Sunday, January 30, 2011
Odd and the Frost Giants by Neil Gaiman
Odd and the Frost Giants
by Neil Gaiman
After the death of his father, Odd's life has been stuck in a downward spiral. However, his luck begins to change after he frees a trapped bear in the woods. Discovering that the bear is actually a Norse god, twelve-year-old Odd embarks on a perilous quest to save the other gods from evil frost giants.
First off, I have to thank my Goodreads buddy, Bill, who sent this to me when he saw it was on my wishlist. Thanks, Bill!
Odd and the Frost Giants was a weird one for me. Sometimes there are those books that you really enjoy reading as an adult, and wish you could have read when you were a kid because you would have loved it even more. And sometimes there are those books that you were just kind of meh about as an adult, but have a sneaking suspicion you would have loved it as a kid. Odd and the Frost Giants was the latter for me. I liked it well enough, and thought it was cute, but the little spark I saw in it never really caught. At the same time, though, there were multiple times when I was reading (and this is a very short, quick read) that I thought "I would have loved this as a kid." But the kid magic just didn't translate as an adult.
I think there were 2 reasons it would have been a favorite as a child: 1 - it centers around mythological characters. I loved mythology as a kid, but was kind of starved for it. There weren't any cool retellings or books based on gods when I was a kid (Where were you, Percy Jackson? Where were you?). The tiny Joseph Campbell in me would have eaten this up.
The 2nd reason, though, is one I think is more universally relatable: the style was just too simple. When you're a kid, you're imagination is so crazy and ready to go that you can create an entire world out of the meagerest of ingredients. There have been countless times that I've remembered a book or a movie or an event as larger than life, so epic and memorable and insanely complete, only to revisit it as an adult and realize that it's really pretty simple and plain. Like going back to your huge school with the massive desks and endless staircases, only to see that it's all practically miniature-sized.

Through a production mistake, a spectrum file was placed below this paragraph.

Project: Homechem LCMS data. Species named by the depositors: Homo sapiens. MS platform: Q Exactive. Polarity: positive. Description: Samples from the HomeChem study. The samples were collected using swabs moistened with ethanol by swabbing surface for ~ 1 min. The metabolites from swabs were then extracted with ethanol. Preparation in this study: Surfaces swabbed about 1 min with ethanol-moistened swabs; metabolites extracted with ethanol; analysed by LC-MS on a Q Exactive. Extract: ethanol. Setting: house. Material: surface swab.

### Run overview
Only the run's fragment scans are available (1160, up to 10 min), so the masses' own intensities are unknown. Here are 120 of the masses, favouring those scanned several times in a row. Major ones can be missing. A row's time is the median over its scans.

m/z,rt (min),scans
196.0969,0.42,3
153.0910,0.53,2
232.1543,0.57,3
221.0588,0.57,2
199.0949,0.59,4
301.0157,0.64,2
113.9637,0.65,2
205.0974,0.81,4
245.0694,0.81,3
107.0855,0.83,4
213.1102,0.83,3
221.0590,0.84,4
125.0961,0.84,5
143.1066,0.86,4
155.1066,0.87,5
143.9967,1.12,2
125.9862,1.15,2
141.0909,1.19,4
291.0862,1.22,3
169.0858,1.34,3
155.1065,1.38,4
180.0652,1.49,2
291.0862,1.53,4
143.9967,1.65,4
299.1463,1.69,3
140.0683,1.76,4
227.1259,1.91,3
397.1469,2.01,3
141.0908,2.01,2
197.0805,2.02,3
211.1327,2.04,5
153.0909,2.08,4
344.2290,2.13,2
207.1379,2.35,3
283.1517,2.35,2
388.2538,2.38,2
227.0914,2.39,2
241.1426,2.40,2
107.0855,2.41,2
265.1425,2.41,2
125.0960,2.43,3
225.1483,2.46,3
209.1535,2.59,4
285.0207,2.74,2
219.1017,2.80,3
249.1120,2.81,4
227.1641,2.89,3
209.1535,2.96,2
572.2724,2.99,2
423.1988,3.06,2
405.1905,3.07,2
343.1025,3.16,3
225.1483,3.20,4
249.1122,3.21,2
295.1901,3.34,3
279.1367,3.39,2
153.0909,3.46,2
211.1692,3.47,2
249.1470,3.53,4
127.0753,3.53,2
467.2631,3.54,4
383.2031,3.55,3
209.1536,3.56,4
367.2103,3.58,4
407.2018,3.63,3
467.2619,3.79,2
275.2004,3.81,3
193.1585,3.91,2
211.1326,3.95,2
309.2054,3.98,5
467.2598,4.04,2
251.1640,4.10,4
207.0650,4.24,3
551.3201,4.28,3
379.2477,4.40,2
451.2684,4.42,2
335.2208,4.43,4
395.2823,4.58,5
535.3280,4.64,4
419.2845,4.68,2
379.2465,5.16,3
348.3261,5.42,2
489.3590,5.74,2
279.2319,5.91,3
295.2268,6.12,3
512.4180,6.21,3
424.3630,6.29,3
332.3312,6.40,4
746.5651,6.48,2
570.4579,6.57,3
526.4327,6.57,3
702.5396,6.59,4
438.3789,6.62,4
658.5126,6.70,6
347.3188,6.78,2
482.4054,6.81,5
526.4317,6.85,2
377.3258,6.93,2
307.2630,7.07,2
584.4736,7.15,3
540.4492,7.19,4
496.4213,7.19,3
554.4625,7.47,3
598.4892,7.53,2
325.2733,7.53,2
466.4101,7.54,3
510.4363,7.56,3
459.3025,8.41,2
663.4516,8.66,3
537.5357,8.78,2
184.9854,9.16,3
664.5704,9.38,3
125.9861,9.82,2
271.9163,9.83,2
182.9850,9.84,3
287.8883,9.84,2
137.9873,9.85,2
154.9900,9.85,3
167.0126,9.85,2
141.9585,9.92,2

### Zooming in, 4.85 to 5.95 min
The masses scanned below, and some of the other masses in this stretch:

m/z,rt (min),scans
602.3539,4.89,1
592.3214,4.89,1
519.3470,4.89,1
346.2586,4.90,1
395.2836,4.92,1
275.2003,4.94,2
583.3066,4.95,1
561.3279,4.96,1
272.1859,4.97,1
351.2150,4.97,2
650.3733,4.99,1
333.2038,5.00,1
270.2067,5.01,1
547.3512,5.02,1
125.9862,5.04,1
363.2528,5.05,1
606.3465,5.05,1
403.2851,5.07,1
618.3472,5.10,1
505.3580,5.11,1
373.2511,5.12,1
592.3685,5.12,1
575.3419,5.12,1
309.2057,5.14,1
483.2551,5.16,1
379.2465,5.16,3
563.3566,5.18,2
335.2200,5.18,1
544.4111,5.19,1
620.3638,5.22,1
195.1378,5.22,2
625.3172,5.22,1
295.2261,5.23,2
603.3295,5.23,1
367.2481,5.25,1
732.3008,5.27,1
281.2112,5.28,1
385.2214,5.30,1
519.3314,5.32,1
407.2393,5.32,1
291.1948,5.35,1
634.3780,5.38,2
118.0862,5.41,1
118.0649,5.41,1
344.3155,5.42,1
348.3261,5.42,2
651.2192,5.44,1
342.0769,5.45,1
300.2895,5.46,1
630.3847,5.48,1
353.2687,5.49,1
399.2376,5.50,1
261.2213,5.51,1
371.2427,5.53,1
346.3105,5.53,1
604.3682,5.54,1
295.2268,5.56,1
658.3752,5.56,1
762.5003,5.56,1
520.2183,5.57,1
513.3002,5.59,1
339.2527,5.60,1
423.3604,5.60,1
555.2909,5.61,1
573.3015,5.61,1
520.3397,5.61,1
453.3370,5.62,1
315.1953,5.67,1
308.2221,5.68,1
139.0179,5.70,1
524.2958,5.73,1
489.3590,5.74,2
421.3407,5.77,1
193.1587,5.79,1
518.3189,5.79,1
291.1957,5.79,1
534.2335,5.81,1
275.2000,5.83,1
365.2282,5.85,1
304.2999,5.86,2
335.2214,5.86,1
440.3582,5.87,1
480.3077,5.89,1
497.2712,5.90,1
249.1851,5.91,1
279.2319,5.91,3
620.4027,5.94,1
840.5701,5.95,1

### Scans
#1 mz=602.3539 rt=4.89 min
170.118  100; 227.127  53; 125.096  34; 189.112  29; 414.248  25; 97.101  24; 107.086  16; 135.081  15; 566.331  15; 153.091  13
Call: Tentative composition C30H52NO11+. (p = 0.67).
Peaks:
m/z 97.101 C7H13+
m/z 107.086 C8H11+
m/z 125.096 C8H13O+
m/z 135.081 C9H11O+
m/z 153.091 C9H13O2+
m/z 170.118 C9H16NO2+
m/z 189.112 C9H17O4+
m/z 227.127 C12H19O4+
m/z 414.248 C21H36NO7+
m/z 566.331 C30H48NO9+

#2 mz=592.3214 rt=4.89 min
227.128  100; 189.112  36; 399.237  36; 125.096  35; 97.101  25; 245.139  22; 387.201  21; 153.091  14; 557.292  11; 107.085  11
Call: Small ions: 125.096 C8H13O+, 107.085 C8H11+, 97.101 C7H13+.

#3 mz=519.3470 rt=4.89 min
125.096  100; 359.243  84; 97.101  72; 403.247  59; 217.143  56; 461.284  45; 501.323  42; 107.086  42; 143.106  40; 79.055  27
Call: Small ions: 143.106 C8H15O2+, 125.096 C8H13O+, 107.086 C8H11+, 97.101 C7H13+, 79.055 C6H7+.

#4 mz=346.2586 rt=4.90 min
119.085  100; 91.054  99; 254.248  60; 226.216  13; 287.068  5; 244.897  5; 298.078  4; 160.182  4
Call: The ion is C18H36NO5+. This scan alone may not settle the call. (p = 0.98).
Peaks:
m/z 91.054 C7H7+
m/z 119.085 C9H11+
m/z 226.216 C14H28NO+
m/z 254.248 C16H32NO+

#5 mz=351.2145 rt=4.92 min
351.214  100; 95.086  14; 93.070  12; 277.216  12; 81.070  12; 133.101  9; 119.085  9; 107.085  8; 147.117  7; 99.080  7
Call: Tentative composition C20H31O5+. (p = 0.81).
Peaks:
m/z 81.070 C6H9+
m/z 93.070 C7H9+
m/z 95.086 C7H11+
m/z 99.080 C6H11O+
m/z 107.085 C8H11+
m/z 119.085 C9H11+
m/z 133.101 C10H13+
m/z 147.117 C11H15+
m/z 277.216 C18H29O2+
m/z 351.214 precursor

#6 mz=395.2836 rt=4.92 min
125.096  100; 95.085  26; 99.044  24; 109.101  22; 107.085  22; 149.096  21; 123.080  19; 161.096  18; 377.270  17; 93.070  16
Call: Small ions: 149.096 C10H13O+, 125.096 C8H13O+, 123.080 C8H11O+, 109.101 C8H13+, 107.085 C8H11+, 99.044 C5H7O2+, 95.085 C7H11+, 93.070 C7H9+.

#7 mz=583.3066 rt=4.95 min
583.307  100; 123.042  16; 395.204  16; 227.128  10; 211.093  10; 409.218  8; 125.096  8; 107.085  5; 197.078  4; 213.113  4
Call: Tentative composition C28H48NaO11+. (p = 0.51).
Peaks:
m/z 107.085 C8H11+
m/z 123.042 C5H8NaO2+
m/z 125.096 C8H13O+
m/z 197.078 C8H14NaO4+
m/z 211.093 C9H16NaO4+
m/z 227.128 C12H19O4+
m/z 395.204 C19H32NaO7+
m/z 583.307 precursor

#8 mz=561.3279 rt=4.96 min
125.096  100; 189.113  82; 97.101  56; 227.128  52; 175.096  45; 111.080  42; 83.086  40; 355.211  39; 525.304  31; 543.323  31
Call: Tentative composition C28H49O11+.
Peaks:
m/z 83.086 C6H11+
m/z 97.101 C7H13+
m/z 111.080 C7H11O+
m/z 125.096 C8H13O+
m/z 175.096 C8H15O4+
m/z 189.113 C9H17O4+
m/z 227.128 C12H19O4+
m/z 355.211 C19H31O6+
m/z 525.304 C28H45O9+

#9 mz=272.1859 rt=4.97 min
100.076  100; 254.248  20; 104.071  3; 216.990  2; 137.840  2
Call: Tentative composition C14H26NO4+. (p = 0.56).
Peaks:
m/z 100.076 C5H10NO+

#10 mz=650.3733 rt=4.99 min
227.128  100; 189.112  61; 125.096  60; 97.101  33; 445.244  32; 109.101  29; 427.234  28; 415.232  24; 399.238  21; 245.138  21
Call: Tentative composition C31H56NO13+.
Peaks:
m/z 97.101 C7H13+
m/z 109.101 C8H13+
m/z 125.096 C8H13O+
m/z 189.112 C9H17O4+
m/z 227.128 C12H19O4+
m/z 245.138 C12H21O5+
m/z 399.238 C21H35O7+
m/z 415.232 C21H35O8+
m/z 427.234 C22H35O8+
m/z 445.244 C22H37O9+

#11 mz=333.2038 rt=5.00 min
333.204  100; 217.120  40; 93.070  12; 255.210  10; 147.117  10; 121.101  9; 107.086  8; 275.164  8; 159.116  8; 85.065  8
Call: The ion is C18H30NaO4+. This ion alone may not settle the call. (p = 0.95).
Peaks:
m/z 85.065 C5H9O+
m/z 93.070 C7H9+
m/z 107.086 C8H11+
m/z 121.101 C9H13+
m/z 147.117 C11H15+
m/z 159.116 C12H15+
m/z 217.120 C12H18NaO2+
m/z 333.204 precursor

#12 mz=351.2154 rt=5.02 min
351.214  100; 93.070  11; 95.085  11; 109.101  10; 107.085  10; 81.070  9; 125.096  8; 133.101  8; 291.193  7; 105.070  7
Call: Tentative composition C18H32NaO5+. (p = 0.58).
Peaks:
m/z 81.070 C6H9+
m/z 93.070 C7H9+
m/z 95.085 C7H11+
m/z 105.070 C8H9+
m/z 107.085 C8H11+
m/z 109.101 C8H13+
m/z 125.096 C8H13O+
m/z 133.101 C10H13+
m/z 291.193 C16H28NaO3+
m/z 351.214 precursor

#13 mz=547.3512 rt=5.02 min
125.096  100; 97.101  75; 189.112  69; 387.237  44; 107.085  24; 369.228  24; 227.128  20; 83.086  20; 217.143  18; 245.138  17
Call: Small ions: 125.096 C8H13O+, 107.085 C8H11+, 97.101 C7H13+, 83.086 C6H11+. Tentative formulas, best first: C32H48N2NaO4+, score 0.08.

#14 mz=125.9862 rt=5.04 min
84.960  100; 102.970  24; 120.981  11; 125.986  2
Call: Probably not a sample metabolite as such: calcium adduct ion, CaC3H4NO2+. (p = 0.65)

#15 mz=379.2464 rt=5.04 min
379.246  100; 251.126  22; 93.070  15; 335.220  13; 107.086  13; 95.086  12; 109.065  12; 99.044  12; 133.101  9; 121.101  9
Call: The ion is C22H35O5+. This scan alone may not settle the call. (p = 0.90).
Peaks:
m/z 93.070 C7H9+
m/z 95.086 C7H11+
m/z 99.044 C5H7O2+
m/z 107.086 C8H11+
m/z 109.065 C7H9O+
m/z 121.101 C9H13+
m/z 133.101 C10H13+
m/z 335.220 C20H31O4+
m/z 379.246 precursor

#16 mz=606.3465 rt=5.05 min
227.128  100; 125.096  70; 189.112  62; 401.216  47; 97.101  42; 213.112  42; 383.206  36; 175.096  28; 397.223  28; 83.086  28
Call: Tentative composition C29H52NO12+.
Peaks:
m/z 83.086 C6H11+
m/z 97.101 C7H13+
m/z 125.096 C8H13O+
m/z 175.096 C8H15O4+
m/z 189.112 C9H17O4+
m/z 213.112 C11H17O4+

That puts me in a weird spot writing this review. It's not that the book is poorly written, or that Gaiman didn't flesh it out as he should have. What he gave is completely appropriate for the audience, and the proper audience, I think, would appreciate it and love it. But I'm no longer the myth-starved 9 year old who would love this book, and unfortunately (for me) it left me wanting...but knowing all the while that in the right setting, at the right time, this would have taken over my imagination completely.
So is this a really weird recommendation for a book, or do you get it? I do think people should read it, but more than that, I think people should give it to any kid that it would remotely appeal to: myth/history/adventure buffs, fairy tale and underdog story enthusiasts, reluctant readers and boys especially -- I think this book could be a really good fit for so many kids, and I wish I could have been a kid when I read it.
Here's my "ice world" excerpt of Odd and the Frost Giants.